3.3 The additional important genetic alterations identified correlated with meningioma, the other symptoms and disorders.

Meningioma is known as benign, typically a slow-growing tumor, and molecular basis still remains unclear with few exceptions [22]. The case study of meningioma has reported the somatic mutations in POLR2A define a distinct subset of meningiomas [23].

Thus we identified possible mutations and changes related to the reported meningioma-linked genes. Figure 5 showed, 1) no mutations in RNA polymerase I, II and its subunits, and III genes (Panel A, upper column), 2) transciptional factors attached to RNA polymerase II drastically down-regulated (Panel A, lower column), 3) in Panel B, signal transfer intra/inter neurons were strongly down-regulated by neurotransmitter mutation (SLC6A4 solute carrier family 6 member 4, also known as:HTT; 5HTT;

OCD1; SERT; 5-HTT; SERT1; hSERT; 5-HTTLPR) [17], and 4) mutations in all the isoforms of prion protein; the normal PrPC and protease-resistant forms designated PrPRes such as the disease-causing PrPSc(scrapie) [18].


Figure 5: Massive down-regulation for the compensation for the defected functions in Panel A; RNA polymerases and the transcription factors attached to RNA polymerase II, in Panel B; Neural transmission signaling cascade by SLC6A4 solute carrier family 6 member 4 (Also known as:HTT; 5HTT; OCD1; SERT; 5-HTT; SERT1; hSERT; 5-HTTLPR) [17], in Panel C; PRNP (prion protein) regulating cascade [18] , at 90 days after Huaier administration by KEGG pathway classification [10].

These transciptional mutations might explain the continuous and sequential disorders in the patient, however, the family member is totally asymptomatic, in a good health condition, even with the same alterations. The results shown in Figure 5 indicated more than the rescue of transcription control dysfunction were required to interpret the mechanisms, together with massive modification in signal transfer in multiple signalling pathways.

4. Discussion

It is a general understanding that, when signaling pathways interact with one another they form networks, they allow cellular responses to be coordinated, often by combinatorial signaling events [24]. At the molecular level, such responses include changes in the transcription or translation of genes, and post-translational and conformational changes in proteins, as well as changes in their location. These molecular events are the basic mechanisms controlling cell growth, proliferation, metabolism and many other processes [25]. In multicellular organisms, signal transduction pathways regulate cell communication in a wide variety of ways.

Based on those general understandings, it is beyond our knowledge to identify as such multiple mutations in key molecules identified in the patient focused in the present study. First, the patient had mutations in all the members of the epidermal growth factor receptor (EGFR [11]; ErbB-1; HER1 in humans), among ErbB family of receptors, a subfamily of four closely related receptor tyrosine kinases: EGFR (ErbB-1), HER2/neu (ErbB-2), Her 3 (ErbB-3) and Her 4 (ErbB-4). It is well known that mutations affecting EGFR expression or activity could result in cancer. It is noteworthy that the family member easily had virus infection as suggested [26], HIV virus infections in the patient, and papilloma virus infection in her father.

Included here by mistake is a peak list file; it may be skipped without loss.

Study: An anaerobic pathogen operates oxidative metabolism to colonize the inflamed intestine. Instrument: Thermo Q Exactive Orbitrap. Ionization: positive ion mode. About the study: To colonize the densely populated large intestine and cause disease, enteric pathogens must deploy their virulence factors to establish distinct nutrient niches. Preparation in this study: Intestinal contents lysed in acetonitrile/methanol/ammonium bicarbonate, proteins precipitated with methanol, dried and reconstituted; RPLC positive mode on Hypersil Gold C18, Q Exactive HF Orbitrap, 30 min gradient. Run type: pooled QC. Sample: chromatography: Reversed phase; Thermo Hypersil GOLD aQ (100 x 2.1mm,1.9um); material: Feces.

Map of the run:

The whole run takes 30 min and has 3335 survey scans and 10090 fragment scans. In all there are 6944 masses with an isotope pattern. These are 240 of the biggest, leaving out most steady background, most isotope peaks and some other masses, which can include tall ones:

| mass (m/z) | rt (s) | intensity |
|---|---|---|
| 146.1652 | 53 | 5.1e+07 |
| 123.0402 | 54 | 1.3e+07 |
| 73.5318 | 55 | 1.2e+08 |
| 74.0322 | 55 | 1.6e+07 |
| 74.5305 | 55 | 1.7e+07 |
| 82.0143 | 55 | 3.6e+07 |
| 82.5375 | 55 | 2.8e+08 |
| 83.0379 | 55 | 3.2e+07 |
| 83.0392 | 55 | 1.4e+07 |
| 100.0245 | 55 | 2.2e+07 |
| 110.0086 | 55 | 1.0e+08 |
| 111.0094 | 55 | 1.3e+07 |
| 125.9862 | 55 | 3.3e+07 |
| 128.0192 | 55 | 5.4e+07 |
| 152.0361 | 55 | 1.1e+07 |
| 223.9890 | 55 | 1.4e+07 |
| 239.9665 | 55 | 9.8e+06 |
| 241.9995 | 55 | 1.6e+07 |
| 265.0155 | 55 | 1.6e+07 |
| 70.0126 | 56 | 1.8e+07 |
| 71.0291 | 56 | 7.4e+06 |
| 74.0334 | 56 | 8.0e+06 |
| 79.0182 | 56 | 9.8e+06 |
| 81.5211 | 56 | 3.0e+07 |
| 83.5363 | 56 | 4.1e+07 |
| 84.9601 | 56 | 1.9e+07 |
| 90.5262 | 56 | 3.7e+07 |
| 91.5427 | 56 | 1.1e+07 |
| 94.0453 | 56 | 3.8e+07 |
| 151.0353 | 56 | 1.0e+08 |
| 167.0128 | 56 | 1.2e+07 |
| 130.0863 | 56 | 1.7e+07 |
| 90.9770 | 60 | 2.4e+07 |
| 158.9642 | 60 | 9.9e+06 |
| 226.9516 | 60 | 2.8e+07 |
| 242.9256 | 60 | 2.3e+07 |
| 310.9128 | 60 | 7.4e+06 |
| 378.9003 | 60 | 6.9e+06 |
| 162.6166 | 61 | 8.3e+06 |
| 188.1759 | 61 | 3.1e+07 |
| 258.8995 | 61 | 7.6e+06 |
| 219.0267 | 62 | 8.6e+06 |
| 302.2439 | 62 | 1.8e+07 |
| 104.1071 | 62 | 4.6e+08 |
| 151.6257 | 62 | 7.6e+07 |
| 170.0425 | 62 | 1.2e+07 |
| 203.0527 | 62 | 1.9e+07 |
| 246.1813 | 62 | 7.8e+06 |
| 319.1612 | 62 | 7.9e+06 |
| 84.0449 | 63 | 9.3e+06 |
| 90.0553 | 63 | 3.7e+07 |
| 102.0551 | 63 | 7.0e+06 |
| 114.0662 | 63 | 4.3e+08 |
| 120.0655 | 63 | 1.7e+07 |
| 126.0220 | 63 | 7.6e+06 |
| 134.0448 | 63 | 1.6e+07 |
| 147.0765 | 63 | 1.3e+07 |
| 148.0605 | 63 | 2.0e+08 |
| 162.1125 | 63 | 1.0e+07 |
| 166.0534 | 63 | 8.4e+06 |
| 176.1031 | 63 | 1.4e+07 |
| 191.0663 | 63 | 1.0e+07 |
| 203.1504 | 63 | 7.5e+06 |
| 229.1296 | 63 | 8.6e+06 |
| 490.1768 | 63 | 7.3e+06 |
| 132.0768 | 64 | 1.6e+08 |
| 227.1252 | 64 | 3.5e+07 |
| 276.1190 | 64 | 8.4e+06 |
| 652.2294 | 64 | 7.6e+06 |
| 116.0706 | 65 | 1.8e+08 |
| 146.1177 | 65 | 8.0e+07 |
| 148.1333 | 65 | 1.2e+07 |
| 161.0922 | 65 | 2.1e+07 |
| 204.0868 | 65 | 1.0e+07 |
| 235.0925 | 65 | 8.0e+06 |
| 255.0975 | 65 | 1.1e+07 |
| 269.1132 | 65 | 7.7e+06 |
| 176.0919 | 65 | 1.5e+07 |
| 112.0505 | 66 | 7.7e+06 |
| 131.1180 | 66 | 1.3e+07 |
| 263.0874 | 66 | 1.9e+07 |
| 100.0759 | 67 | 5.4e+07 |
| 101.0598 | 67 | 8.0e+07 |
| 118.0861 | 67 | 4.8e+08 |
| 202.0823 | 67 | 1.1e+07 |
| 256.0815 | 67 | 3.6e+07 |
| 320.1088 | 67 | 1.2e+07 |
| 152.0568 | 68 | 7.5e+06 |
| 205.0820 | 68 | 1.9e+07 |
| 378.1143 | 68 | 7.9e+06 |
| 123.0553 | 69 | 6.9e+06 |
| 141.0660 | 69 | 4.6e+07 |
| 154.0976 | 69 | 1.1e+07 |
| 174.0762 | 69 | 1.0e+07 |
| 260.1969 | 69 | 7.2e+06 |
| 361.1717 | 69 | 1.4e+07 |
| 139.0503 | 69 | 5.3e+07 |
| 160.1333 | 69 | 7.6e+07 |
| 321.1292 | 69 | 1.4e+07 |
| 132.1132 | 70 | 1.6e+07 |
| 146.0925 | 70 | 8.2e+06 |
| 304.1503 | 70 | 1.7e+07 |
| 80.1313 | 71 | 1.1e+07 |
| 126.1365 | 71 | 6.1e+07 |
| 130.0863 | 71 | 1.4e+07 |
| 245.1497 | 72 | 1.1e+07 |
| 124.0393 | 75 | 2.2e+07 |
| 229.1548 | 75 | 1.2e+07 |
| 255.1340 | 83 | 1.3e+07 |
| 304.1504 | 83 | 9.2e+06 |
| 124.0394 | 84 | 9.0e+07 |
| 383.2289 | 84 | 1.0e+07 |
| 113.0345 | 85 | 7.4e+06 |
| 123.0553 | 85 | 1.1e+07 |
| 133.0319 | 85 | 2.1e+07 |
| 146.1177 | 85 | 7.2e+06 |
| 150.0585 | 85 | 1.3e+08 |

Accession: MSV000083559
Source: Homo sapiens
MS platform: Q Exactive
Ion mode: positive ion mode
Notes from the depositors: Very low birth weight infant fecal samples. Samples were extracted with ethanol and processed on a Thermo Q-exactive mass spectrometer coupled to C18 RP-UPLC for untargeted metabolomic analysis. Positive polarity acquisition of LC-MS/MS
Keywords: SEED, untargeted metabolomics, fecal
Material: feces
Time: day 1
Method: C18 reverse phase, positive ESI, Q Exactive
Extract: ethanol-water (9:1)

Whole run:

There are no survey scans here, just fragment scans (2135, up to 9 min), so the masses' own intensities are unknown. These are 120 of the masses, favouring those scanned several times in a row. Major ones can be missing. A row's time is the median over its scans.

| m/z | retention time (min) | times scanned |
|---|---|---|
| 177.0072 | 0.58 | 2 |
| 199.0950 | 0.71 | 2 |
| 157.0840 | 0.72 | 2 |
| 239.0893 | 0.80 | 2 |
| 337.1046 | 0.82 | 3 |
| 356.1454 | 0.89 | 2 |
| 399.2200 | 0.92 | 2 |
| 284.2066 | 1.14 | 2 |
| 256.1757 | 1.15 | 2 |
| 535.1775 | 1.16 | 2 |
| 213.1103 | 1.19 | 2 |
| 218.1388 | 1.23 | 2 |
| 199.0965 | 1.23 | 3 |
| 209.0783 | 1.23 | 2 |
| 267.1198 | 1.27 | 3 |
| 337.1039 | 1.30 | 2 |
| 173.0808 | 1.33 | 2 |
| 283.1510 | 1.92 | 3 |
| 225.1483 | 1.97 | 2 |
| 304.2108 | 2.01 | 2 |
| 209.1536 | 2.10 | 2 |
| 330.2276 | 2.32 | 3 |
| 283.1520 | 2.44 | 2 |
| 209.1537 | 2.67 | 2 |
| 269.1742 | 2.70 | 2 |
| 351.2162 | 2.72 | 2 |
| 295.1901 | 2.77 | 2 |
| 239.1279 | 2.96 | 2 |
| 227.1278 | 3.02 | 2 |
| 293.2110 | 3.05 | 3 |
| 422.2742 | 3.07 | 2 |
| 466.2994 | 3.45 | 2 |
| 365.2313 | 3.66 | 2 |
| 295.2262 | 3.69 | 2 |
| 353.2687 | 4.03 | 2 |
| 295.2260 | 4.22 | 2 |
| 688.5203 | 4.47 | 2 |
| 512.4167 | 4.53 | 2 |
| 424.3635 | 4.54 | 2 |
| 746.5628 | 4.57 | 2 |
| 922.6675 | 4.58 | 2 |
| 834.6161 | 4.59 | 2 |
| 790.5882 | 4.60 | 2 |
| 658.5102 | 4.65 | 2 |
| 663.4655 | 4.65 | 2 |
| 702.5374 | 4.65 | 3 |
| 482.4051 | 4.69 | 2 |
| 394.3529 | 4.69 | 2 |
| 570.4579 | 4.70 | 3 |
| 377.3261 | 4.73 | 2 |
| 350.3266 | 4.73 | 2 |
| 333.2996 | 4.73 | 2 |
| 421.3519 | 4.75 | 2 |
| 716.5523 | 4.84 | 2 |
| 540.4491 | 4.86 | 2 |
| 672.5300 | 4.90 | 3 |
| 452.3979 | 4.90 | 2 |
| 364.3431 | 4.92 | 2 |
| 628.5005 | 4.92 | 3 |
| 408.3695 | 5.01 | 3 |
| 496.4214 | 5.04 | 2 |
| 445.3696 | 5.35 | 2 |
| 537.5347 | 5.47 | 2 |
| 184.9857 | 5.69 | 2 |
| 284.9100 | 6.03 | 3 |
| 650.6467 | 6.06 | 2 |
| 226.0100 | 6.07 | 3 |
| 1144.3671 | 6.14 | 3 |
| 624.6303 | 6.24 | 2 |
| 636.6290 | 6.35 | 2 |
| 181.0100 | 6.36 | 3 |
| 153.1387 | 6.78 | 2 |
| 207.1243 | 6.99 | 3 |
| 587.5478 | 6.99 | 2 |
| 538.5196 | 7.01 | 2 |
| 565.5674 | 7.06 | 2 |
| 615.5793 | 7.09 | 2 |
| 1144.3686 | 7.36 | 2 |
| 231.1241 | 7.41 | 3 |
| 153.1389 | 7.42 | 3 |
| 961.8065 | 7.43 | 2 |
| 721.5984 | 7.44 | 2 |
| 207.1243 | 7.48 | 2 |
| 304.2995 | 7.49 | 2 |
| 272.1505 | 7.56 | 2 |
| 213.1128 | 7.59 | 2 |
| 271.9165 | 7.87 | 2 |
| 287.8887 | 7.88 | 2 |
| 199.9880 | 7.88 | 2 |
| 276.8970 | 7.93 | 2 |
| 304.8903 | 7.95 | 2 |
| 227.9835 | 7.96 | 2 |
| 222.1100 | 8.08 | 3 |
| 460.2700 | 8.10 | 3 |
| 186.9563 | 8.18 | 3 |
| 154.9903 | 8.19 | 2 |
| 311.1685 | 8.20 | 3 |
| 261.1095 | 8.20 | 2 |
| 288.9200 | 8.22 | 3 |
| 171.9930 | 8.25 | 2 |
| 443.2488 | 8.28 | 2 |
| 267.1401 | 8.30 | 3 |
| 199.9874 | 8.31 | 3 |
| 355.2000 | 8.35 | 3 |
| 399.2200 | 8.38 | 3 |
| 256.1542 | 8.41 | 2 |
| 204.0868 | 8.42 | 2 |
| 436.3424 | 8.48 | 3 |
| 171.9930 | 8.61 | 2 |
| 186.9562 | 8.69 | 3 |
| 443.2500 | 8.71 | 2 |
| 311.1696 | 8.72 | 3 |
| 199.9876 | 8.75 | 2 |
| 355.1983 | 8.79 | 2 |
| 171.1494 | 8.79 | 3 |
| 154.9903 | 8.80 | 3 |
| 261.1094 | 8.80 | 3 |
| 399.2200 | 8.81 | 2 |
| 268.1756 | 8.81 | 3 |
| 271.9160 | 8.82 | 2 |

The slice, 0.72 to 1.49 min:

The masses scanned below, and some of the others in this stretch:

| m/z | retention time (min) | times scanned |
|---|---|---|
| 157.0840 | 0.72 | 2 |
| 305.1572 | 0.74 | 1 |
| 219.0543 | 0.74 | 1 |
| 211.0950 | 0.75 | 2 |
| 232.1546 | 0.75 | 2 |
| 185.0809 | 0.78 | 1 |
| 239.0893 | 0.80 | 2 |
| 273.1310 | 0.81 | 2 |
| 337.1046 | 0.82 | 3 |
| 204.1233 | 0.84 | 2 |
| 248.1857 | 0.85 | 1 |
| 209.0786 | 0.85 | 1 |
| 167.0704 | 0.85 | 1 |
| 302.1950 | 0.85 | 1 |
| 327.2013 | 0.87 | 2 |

In addition, EGFR plays a critical role in TGF 1 dependent fibroblast to myofibroblast differentiation, the mutations often resulted in impaired tissue or skin function, and delayed the recovery from the injury including surgical treatment [11]. Mutations, amplifications or misregulations of EGFR or family members are implicated in about 30% of all epithelial cancers [26]. The identification of EGFR as an oncogene has led to the series of development of highly toxic anticancer therapeutics directed against EGFR (called "EGFR inhibitors", EGFRi), including recent development of Osimertinib, a third-generation tyrosine kinase inhibitor [27]. Huaier treatment was simultaneously proved its significant efficacy on breast cancer, chiefly by the rescue of defected function in the transcriptional control of Hippo signaling pathway [4, 28, 29].

As for HER2/neu, amplification or over-expression of this oncogene has been reported to play an important role in the development and progression of certain aggressive types of breast cancer [28]. In recent years the protein has become an important biomarker and target of therapy of breast cancer patients.

Signaling pathways activated by HER2 include the following signaling pathways, which appeared in

Table 2.

  1. mitogen-activated protein kinase (MAPK)
  2. phosphoinositide 3-kinase (PI3K/Akt)
  3. protein kinase C (PKC)
  4. Signal transducer and activator of transcription (STAT)
  5. phospholipase C γ

These signaling through the ErbB family of receptors promotes cell proliferation and opposes apoptosis, and therefore must be tightly regulated to prevent uncontrolled cell growth from occurring [11-16]. Over-expression, and other modifications found in the present study is also known to correlate with ovarian, stomach, and lung cancer and, more importantly to the patient in the present study, aggressive forms of uterine cancer.